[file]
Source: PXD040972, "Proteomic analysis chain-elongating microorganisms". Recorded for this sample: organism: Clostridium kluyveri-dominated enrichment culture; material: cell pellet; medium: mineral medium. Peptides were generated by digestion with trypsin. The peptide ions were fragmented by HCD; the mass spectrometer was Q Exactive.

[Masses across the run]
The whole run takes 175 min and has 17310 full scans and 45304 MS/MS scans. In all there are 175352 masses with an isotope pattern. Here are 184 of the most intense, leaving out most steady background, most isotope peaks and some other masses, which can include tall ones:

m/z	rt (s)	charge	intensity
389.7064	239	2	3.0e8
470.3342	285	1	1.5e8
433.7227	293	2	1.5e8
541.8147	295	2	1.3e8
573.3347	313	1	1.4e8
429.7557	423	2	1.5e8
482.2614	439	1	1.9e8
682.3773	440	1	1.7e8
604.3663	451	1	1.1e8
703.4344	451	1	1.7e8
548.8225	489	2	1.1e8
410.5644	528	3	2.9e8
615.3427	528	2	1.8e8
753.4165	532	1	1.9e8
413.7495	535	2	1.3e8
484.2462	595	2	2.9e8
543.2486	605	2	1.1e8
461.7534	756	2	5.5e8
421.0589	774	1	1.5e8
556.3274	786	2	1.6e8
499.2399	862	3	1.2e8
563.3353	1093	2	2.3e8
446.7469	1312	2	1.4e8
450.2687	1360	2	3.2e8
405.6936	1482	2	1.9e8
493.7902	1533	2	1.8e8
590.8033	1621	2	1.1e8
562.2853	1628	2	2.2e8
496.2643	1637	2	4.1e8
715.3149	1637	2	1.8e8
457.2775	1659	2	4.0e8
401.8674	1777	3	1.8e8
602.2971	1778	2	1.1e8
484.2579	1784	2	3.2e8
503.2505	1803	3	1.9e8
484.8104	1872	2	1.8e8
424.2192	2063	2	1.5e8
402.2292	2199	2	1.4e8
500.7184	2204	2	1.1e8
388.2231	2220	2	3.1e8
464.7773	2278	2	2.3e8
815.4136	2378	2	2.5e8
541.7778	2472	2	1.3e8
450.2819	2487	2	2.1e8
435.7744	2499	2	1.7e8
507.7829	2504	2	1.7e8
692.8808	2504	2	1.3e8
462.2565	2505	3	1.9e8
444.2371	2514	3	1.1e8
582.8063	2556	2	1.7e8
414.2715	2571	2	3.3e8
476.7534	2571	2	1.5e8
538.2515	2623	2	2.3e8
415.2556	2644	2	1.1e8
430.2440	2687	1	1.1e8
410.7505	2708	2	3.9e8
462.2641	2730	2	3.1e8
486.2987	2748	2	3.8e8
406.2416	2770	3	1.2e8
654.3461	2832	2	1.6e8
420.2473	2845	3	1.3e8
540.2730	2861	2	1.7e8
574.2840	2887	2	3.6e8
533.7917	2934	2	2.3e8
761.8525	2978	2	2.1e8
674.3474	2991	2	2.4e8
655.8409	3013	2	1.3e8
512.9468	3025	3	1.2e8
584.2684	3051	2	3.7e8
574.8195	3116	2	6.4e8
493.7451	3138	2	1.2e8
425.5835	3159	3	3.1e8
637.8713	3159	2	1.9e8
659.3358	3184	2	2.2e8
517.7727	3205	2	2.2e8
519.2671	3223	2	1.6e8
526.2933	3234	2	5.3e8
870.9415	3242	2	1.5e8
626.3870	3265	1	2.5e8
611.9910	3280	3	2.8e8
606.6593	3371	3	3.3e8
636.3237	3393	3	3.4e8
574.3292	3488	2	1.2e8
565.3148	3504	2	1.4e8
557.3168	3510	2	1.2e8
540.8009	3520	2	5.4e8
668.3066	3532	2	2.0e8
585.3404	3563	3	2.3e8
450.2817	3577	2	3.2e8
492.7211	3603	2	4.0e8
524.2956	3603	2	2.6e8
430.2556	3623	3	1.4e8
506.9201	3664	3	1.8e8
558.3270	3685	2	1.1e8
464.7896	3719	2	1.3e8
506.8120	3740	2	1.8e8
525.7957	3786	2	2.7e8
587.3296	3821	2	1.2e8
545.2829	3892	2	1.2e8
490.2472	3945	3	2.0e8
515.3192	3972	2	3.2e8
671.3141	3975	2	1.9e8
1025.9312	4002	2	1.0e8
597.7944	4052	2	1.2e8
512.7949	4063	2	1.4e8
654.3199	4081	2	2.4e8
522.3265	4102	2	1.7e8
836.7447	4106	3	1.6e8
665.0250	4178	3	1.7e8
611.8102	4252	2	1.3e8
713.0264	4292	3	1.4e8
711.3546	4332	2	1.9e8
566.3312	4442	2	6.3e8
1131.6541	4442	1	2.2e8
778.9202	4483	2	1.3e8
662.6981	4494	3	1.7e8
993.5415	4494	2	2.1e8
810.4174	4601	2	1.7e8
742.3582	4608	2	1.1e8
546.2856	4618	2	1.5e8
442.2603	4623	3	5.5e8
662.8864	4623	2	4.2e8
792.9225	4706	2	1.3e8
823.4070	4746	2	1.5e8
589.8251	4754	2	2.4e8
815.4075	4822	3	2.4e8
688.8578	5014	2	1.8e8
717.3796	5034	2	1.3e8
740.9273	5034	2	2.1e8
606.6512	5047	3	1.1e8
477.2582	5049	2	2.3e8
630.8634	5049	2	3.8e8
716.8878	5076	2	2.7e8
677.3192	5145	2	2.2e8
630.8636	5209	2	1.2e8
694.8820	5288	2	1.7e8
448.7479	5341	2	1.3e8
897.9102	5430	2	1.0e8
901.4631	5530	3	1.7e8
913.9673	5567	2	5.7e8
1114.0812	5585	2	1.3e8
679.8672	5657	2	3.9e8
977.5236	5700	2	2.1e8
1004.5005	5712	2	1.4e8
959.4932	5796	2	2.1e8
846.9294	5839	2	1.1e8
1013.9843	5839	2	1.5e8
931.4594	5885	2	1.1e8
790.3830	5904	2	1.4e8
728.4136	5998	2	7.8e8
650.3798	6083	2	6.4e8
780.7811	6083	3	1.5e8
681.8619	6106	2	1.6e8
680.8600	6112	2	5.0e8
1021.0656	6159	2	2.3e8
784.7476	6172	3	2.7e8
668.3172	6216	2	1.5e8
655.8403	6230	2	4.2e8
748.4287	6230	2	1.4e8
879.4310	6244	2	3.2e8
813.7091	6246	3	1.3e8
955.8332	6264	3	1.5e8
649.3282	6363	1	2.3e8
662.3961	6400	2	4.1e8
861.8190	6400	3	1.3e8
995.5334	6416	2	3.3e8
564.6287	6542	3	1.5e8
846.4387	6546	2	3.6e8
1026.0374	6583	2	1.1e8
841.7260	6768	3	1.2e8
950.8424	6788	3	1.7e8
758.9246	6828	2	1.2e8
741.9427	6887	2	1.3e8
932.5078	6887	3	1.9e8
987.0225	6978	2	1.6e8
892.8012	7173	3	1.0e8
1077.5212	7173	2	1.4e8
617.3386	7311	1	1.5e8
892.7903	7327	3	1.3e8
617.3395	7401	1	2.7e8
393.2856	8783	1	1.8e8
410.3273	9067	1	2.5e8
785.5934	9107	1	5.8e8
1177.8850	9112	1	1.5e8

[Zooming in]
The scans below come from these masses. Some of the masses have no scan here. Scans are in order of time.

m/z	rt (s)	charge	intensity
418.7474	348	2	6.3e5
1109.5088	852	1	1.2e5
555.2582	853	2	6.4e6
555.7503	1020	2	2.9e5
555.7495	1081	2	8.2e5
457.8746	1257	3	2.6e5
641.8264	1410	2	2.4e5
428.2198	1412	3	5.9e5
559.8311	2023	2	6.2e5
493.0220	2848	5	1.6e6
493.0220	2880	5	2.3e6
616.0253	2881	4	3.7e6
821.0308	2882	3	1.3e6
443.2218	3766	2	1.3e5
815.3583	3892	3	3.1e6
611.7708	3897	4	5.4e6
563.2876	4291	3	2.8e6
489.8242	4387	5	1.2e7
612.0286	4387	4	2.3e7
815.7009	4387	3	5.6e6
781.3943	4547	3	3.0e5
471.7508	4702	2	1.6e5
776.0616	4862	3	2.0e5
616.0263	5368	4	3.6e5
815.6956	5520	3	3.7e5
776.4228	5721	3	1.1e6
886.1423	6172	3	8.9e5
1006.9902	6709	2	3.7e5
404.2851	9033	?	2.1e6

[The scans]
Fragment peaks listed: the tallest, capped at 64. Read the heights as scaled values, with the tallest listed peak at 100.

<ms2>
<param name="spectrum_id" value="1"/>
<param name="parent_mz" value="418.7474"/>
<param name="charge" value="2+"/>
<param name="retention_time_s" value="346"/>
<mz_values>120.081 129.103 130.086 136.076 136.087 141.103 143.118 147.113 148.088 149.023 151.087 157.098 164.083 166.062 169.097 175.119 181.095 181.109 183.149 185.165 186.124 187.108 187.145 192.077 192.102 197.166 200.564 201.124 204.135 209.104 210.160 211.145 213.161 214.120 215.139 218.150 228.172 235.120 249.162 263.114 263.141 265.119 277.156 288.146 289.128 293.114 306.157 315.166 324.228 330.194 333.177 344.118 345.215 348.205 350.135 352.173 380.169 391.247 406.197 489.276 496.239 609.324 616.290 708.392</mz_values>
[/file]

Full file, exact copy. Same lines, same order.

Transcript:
Source: PXD040972, "Proteomic analysis chain-elongating microorganisms". Recorded for this sample: organism: Clostridium kluyveri-dominated enrichment culture; material: cell pellet; medium: mineral medium. Peptides were generated by digestion with trypsin. The peptide ions were fragmented by HCD; the mass spectrometer was Q Exactive.

[Masses across the run]
The whole run takes 175 min and has 17310 full scans and 45304 MS/MS scans. In all there are 175352 masses with an isotope pattern. Here are 184 of the most intense, leaving out most steady background, most isotope peaks and some other masses, which can include tall ones:

m/z	rt (s)	charge	intensity
389.7064	239	2	3.0e8
470.3342	285	1	1.5e8
433.7227	293	2	1.5e8
541.8147	295	2	1.3e8
573.3347	313	1	1.4e8
429.7557	423	2	1.5e8
482.2614	439	1	1.9e8
682.3773	440	1	1.7e8
604.3663	451	1	1.1e8
703.4344	451	1	1.7e8
548.8225	489	2	1.1e8
410.5644	528	3	2.9e8
615.3427	528	2	1.8e8
753.4165	532	1	1.9e8
413.7495	535	2	1.3e8
484.2462	595	2	2.9e8
543.2486	605	2	1.1e8
461.7534	756	2	5.5e8
421.0589	774	1	1.5e8
556.3274	786	2	1.6e8
499.2399	862	3	1.2e8
563.3353	1093	2	2.3e8
446.7469	1312	2	1.4e8
450.2687	1360	2	3.2e8
405.6936	1482	2	1.9e8
493.7902	1533	2	1.8e8
590.8033	1621	2	1.1e8
562.2853	1628	2	2.2e8
496.2643	1637	2	4.1e8
715.3149	1637	2	1.8e8
457.2775	1659	2	4.0e8
401.8674	1777	3	1.8e8
602.2971	1778	2	1.1e8
484.2579	1784	2	3.2e8
503.2505	1803	3	1.9e8
484.8104	1872	2	1.8e8
424.2192	2063	2	1.5e8
402.2292	2199	2	1.4e8
500.7184	2204	2	1.1e8
388.2231	2220	2	3.1e8
464.7773	2278	2	2.3e8
815.4136	2378	2	2.5e8
541.7778	2472	2	1.3e8
450.2819	2487	2	2.1e8
435.7744	2499	2	1.7e8
507.7829	2504	2	1.7e8
692.8808	2504	2	1.3e8
462.2565	2505	3	1.9e8
444.2371	2514	3	1.1e8
582.8063	2556	2	1.7e8
414.2715	2571	2	3.3e8
476.7534	2571	2	1.5e8
538.2515	2623	2	2.3e8
415.2556	2644	2	1.1e8
430.2440	2687	1	1.1e8
410.7505	2708	2	3.9e8
462.2641	2730	2	3.1e8
486.2987	2748	2	3.8e8
406.2416	2770	3	1.2e8
654.3461	2832	2	1.6e8
420.2473	2845	3	1.3e8
540.2730	2861	2	1.7e8
574.2840	2887	2	3.6e8
533.7917	2934	2	2.3e8
761.8525	2978	2	2.1e8
674.3474	2991	2	2.4e8
655.8409	3013	2	1.3e8
512.9468	3025	3	1.2e8
584.2684	3051	2	3.7e8
574.8195	3116	2	6.4e8
493.7451	3138	2	1.2e8
425.5835	3159	3	3.1e8
637.8713	3159	2	1.9e8
659.3358	3184	2	2.2e8
517.7727	3205	2	2.2e8
519.2671	3223	2	1.6e8
526.2933	3234	2	5.3e8
870.9415	3242	2	1.5e8
626.3870	3265	1	2.5e8
611.9910	3280	3	2.8e8
606.6593	3371	3	3.3e8
636.3237	3393	3	3.4e8
574.3292	3488	2	1.2e8
565.3148	3504	2	1.4e8
557.3168	3510	2	1.2e8
540.8009	3520	2	5.4e8
668.3066	3532	2	2.0e8
585.3404	3563	3	2.3e8
450.2817	3577	2	3.2e8
492.7211	3603	2	4.0e8
524.2956	3603	2	2.6e8
430.2556	3623	3	1.4e8
506.9201	3664	3	1.8e8
558.3270	3685	2	1.1e8
464.7896	3719	2	1.3e8
506.8120	3740	2	1.8e8
525.7957	3786	2	2.7e8
587.3296	3821	2	1.2e8
545.2829	3892	2	1.2e8
490.2472	3945	3	2.0e8
515.3192	3972	2	3.2e8
671.3141	3975	2	1.9e8
1025.9312	4002	2	1.0e8
597.7944	4052	2	1.2e8
512.7949	4063	2	1.4e8
654.3199	4081	2	2.4e8
522.3265	4102	2	1.7e8
836.7447	4106	3	1.6e8
665.0250	4178	3	1.7e8
611.8102	4252	2	1.3e8
713.0264	4292	3	1.4e8
711.3546	4332	2	1.9e8
566.3312	4442	2	6.3e8
1131.6541	4442	1	2.2e8
778.9202	4483	2	1.3e8
662.6981	4494	3	1.7e8
993.5415	4494	2	2.1e8
810.4174	4601	2	1.7e8
742.3582	4608	2	1.1e8
546.2856	4618	2	1.5e8
442.2603	4623	3	5.5e8
662.8864	4623	2	4.2e8
792.9225	4706	2	1.3e8
823.4070	4746	2	1.5e8
589.8251	4754	2	2.4e8
815.4075	4822	3	2.4e8
688.8578	5014	2	1.8e8
717.3796	5034	2	1.3e8
740.9273	5034	2	2.1e8
606.6512	5047	3	1.1e8
477.2582	5049	2	2.3e8
630.8634	5049	2	3.8e8
716.8878	5076	2	2.7e8
677.3192	5145	2	2.2e8
630.8636	5209	2	1.2e8
694.8820	5288	2	1.7e8
448.7479	5341	2	1.3e8
897.9102	5430	2	1.0e8
901.4631	5530	3	1.7e8
913.9673	5567	2	5.7e8
1114.0812	5585	2	1.3e8
679.8672	5657	2	3.9e8
977.5236	5700	2	2.1e8
1004.5005	5712	2	1.4e8
959.4932	5796	2	2.1e8
846.9294	5839	2	1.1e8
1013.9843	5839	2	1.5e8
931.4594	5885	2	1.1e8
790.3830	5904	2	1.4e8
728.4136	5998	2	7.8e8
650.3798	6083	2	6.4e8
780.7811	6083	3	1.5e8
681.8619	6106	2	1.6e8
680.8600	6112	2	5.0e8
1021.0656	6159	2	2.3e8
784.7476	6172	3	2.7e8
668.3172	6216	2	1.5e8
655.8403	6230	2	4.2e8
748.4287	6230	2	1.4e8
879.4310	6244	2	3.2e8
813.7091	6246	3	1.3e8
955.8332	6264	3	1.5e8
649.3282	6363	1	2.3e8
662.3961	6400	2	4.1e8
861.8190	6400	3	1.3e8
995.5334	6416	2	3.3e8
564.6287	6542	3	1.5e8
846.4387	6546	2	3.6e8
1026.0374	6583	2	1.1e8
841.7260	6768	3	1.2e8
950.8424	6788	3	1.7e8
758.9246	6828	2	1.2e8
741.9427	6887	2	1.3e8
932.5078	6887	3	1.9e8
987.0225	6978	2	1.6e8
892.8012	7173	3	1.0e8
1077.5212	7173	2	1.4e8
617.3386	7311	1	1.5e8
892.7903	7327	3	1.3e8
617.3395	7401	1	2.7e8
393.2856	8783	1	1.8e8
410.3273	9067	1	2.5e8
785.5934	9107	1	5.8e8
1177.8850	9112	1	1.5e8

[Zooming in]
The scans below come from these masses. Some of the masses have no scan here. Scans are in order of time.

m/z	rt (s)	charge	intensity
418.7474	348	2	6.3e5
1109.5088	852	1	1.2e5
555.2582	853	2	6.4e6
555.7503	1020	2	2.9e5
555.7495	1081	2	8.2e5
457.8746	1257	3	2.6e5
641.8264	1410	2	2.4e5
428.2198	1412	3	5.9e5
559.8311	2023	2	6.2e5
493.0220	2848	5	1.6e6
493.0220	2880	5	2.3e6
616.0253	2881	4	3.7e6
821.0308	2882	3	1.3e6
443.2218	3766	2	1.3e5
815.3583	3892	3	3.1e6
611.7708	3897	4	5.4e6
563.2876	4291	3	2.8e6
489.8242	4387	5	1.2e7
612.0286	4387	4	2.3e7
815.7009	4387	3	5.6e6
781.3943	4547	3	3.0e5
471.7508	4702	2	1.6e5
776.0616	4862	3	2.0e5
616.0263	5368	4	3.6e5
815.6956	5520	3	3.7e5
776.4228	5721	3	1.1e6
886.1423	6172	3	8.9e5
1006.9902	6709	2	3.7e5
404.2851	9033	?	2.1e6

[The scans]
Fragment peaks listed: the tallest, capped at 64. Read the heights as scaled values, with the tallest listed peak at 100.

<ms2>
<param name="spectrum_id" value="1"/>
<param name="parent_mz" value="418.7474"/>
<param name="charge" value="2+"/>
<param name="retention_time_s" value="346"/>
<mz_values>120.081 129.103 130.086 136.076 136.087 141.103 143.118 147.113 148.088 149.023 151.087 157.098 164.083 166.062 169.097 175.119 181.095 181.109 183.149 185.165 186.124 187.108 187.145 192.077 192.102 197.166 200.564 201.124 204.135 209.104 210.160 211.145 213.161 214.120 215.139 218.150 228.172 235.120 249.162 263.114 263.141 265.119 277.156 288.146 289.128 293.114 306.157 315.166 324.228 330.194 333.177 344.118 345.215 348.205 350.135 352.173 380.169 391.247 406.197 489.276 496.239 609.324 616.290 708.392</mz_values>